Florida study seeks real cause of accidents

Cell phones, cigarettes, the radio and fast food are all occasionally blamed for causing serious accidents. The National Academy of Sciences is conducting a nationwide study to help determine what behaviors often lead up to serious car accidents. The University of South Florida is seeking volunteers in the Tampa area to have cameras placed inside their vehicles. Transportation researchers are hoping to document accidents and near-accidents by witnessing drivers day in and day out.

Changes in the law and safety innovations such as seatbelts, crumple zones and air bags led to a dramatic reduction in fatal accidents. Changing the behavior of drivers may be the next frontier in reducing accidents and making the roads safer for everyone. Driver distractions, known as “secondary tasks” in the industry, include everything from chatting with passengers to drinking a cup of coffee in the morning. While most people understand that these distractions are not ideal, it is not clear how big a role they play in car accidents.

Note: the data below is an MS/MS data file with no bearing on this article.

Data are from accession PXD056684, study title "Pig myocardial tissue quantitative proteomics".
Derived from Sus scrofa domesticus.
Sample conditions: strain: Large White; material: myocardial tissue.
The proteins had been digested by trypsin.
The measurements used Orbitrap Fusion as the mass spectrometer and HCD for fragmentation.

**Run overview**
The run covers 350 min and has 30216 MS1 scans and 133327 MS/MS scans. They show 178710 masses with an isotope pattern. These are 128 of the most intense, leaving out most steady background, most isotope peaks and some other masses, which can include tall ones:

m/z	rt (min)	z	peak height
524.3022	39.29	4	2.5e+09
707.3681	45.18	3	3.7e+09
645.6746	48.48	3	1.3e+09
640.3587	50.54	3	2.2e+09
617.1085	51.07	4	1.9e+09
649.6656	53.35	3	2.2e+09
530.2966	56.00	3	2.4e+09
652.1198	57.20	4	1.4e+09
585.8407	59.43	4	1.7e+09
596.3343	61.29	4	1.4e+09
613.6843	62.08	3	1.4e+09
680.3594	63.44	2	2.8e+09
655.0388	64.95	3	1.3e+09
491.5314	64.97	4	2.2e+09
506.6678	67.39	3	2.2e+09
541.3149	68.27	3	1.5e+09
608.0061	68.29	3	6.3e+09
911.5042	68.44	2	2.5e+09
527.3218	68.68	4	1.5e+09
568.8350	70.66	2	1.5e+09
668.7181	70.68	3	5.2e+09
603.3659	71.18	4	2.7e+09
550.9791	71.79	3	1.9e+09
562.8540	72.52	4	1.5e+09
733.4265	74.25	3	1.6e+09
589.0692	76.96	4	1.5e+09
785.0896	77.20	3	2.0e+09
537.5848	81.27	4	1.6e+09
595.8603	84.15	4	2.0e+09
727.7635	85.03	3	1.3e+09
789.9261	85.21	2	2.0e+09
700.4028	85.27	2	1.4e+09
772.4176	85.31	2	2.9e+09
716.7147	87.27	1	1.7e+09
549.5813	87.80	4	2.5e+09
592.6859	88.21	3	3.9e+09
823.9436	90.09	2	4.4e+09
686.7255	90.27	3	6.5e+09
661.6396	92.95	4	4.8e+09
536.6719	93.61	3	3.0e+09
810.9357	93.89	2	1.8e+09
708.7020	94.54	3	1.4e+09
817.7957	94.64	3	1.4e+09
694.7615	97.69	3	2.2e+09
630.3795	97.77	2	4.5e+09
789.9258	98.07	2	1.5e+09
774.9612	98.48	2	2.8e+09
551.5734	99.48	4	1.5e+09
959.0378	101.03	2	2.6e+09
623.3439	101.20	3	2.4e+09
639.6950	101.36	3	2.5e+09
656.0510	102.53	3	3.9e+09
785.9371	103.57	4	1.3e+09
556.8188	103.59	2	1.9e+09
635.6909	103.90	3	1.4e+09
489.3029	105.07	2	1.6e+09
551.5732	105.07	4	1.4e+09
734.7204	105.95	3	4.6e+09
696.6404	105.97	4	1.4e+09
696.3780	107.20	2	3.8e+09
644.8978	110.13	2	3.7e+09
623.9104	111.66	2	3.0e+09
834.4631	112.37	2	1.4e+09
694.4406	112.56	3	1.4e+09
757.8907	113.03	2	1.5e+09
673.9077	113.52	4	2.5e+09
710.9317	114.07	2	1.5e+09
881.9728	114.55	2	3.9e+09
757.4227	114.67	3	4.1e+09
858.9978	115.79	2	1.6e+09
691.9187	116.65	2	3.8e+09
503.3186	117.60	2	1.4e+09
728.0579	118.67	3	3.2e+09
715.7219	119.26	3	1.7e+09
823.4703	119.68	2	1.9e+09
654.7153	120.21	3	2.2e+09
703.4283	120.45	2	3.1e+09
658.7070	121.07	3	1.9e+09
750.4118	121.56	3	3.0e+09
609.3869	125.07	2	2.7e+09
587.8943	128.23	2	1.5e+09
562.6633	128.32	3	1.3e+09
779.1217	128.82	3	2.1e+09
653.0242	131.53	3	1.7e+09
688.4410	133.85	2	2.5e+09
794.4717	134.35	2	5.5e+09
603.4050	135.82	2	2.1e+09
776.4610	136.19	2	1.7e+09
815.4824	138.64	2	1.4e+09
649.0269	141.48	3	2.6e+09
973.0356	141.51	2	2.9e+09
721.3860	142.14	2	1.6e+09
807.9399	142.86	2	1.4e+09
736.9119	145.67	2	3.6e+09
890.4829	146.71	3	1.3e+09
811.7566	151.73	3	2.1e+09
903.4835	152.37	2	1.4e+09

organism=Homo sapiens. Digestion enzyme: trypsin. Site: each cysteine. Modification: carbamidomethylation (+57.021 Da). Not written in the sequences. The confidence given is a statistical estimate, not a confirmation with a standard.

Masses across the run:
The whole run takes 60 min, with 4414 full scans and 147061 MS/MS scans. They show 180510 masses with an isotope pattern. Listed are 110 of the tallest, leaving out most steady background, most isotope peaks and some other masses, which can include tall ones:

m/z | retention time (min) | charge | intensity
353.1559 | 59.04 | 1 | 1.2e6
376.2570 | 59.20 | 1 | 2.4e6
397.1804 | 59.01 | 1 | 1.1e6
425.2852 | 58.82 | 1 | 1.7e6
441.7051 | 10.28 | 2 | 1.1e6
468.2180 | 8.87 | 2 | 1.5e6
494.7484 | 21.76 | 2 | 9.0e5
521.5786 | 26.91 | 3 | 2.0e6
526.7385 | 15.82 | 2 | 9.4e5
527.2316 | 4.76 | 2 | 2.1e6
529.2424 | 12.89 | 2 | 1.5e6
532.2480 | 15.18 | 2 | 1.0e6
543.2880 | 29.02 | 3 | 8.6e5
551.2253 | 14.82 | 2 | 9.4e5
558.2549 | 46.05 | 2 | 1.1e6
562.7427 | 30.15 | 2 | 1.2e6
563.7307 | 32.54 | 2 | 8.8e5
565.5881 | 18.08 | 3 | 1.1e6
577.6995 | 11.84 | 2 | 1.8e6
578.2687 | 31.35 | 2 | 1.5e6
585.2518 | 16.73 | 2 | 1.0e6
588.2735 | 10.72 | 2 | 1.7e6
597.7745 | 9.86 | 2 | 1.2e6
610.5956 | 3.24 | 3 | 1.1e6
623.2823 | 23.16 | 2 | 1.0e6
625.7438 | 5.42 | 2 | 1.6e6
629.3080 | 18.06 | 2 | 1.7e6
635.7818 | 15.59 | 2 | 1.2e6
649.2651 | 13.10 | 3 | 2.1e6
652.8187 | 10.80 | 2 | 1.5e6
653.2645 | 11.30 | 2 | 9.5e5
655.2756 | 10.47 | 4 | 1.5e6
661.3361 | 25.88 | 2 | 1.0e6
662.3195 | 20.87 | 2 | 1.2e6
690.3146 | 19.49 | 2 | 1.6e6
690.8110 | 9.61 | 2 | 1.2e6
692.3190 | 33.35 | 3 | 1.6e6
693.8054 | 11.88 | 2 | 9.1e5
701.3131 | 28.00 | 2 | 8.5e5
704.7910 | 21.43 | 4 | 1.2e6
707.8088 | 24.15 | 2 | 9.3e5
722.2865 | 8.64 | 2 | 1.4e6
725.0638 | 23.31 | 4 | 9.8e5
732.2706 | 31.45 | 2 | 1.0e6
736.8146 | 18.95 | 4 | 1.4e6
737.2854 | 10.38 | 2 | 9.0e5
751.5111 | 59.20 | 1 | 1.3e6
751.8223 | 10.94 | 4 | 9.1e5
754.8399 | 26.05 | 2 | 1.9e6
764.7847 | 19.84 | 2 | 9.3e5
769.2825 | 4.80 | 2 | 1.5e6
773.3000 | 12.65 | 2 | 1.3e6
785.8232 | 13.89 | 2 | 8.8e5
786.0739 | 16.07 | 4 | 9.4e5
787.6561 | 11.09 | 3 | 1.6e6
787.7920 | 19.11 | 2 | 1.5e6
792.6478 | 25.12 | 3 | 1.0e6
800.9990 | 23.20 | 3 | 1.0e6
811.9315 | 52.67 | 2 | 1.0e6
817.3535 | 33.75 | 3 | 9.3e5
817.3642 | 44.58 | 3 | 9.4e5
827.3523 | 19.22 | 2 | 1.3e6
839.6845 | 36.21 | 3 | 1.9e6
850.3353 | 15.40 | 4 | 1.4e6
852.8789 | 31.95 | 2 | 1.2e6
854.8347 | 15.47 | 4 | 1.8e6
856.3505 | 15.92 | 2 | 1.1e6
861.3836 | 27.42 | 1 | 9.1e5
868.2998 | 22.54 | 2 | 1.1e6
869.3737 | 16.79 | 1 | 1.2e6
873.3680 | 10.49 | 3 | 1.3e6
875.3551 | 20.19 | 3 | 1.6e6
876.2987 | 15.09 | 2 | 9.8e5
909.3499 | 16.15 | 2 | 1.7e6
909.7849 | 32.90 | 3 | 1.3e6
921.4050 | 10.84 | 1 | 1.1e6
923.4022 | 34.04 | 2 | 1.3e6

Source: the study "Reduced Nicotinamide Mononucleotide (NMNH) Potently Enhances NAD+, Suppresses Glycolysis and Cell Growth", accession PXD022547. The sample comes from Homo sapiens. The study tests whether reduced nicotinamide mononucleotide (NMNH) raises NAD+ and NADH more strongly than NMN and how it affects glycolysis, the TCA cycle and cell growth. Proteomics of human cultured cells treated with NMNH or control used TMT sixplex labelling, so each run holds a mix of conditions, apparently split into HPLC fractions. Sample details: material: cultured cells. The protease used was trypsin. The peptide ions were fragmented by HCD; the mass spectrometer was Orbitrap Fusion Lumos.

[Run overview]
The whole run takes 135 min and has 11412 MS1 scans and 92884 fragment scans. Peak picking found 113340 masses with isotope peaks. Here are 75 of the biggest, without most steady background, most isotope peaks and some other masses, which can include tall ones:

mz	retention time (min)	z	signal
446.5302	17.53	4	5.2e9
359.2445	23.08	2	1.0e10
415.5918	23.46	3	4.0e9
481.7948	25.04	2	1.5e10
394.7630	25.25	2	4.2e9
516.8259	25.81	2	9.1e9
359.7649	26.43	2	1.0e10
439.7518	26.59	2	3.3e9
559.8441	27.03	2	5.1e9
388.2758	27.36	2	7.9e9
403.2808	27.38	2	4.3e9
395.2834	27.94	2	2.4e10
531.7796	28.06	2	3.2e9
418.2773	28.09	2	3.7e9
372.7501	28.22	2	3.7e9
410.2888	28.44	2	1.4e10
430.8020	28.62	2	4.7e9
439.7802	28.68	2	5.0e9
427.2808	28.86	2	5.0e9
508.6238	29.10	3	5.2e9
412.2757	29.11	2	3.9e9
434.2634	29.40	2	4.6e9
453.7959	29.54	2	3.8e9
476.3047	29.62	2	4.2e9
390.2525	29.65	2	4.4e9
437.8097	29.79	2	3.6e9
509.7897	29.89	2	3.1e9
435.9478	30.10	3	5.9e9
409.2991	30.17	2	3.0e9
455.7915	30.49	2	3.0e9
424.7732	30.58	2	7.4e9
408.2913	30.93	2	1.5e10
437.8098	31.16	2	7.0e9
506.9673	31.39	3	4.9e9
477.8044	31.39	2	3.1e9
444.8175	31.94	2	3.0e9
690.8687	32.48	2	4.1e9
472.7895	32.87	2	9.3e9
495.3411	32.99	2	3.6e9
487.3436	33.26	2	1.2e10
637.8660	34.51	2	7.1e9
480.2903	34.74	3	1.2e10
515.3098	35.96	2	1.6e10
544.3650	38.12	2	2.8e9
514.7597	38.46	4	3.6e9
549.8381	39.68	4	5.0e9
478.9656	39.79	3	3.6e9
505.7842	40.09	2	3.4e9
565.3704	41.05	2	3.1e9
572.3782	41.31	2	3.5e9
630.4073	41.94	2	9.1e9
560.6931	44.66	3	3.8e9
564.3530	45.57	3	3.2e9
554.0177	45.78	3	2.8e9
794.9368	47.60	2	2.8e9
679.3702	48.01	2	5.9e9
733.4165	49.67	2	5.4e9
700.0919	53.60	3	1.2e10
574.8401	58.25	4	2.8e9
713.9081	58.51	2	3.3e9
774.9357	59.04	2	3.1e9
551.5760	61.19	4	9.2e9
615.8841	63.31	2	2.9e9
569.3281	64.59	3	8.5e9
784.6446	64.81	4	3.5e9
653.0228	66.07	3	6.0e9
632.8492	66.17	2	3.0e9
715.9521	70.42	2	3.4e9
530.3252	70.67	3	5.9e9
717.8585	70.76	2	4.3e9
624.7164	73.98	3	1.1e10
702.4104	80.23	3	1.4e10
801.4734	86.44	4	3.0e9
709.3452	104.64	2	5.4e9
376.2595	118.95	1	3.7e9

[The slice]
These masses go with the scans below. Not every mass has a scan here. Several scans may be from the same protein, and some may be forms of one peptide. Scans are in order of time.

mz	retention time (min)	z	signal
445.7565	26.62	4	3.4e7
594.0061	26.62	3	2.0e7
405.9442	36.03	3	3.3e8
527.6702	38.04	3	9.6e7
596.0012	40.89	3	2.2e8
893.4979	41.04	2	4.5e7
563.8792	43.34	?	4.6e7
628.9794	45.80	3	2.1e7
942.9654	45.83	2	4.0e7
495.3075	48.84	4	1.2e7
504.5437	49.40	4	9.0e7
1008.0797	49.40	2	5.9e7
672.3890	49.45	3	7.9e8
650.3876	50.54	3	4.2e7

Researchers say their primary interest lies in the few moments that precede an accident. Where are the driver’s hands? What are the driver’s eyes focused on when the trouble begins? The answers to those questions could help engineers, lawmakers and city planners make important changes to protect all of us from harm.

At this stage, six U.S. locations have been chosen for the study. The federally funded research will last more than two years and involve roughly 3,100 drivers. In addition to the fatal crash data gathered by the National Transportation Safety Board, it is hoped that this research will provide some insight into how to prevent deadly car crashes from occurring.

Source: The Tampa Tribune, “USF putting cameras in cars to see how we drive,” Lindsay Peterson, 26 July 2011.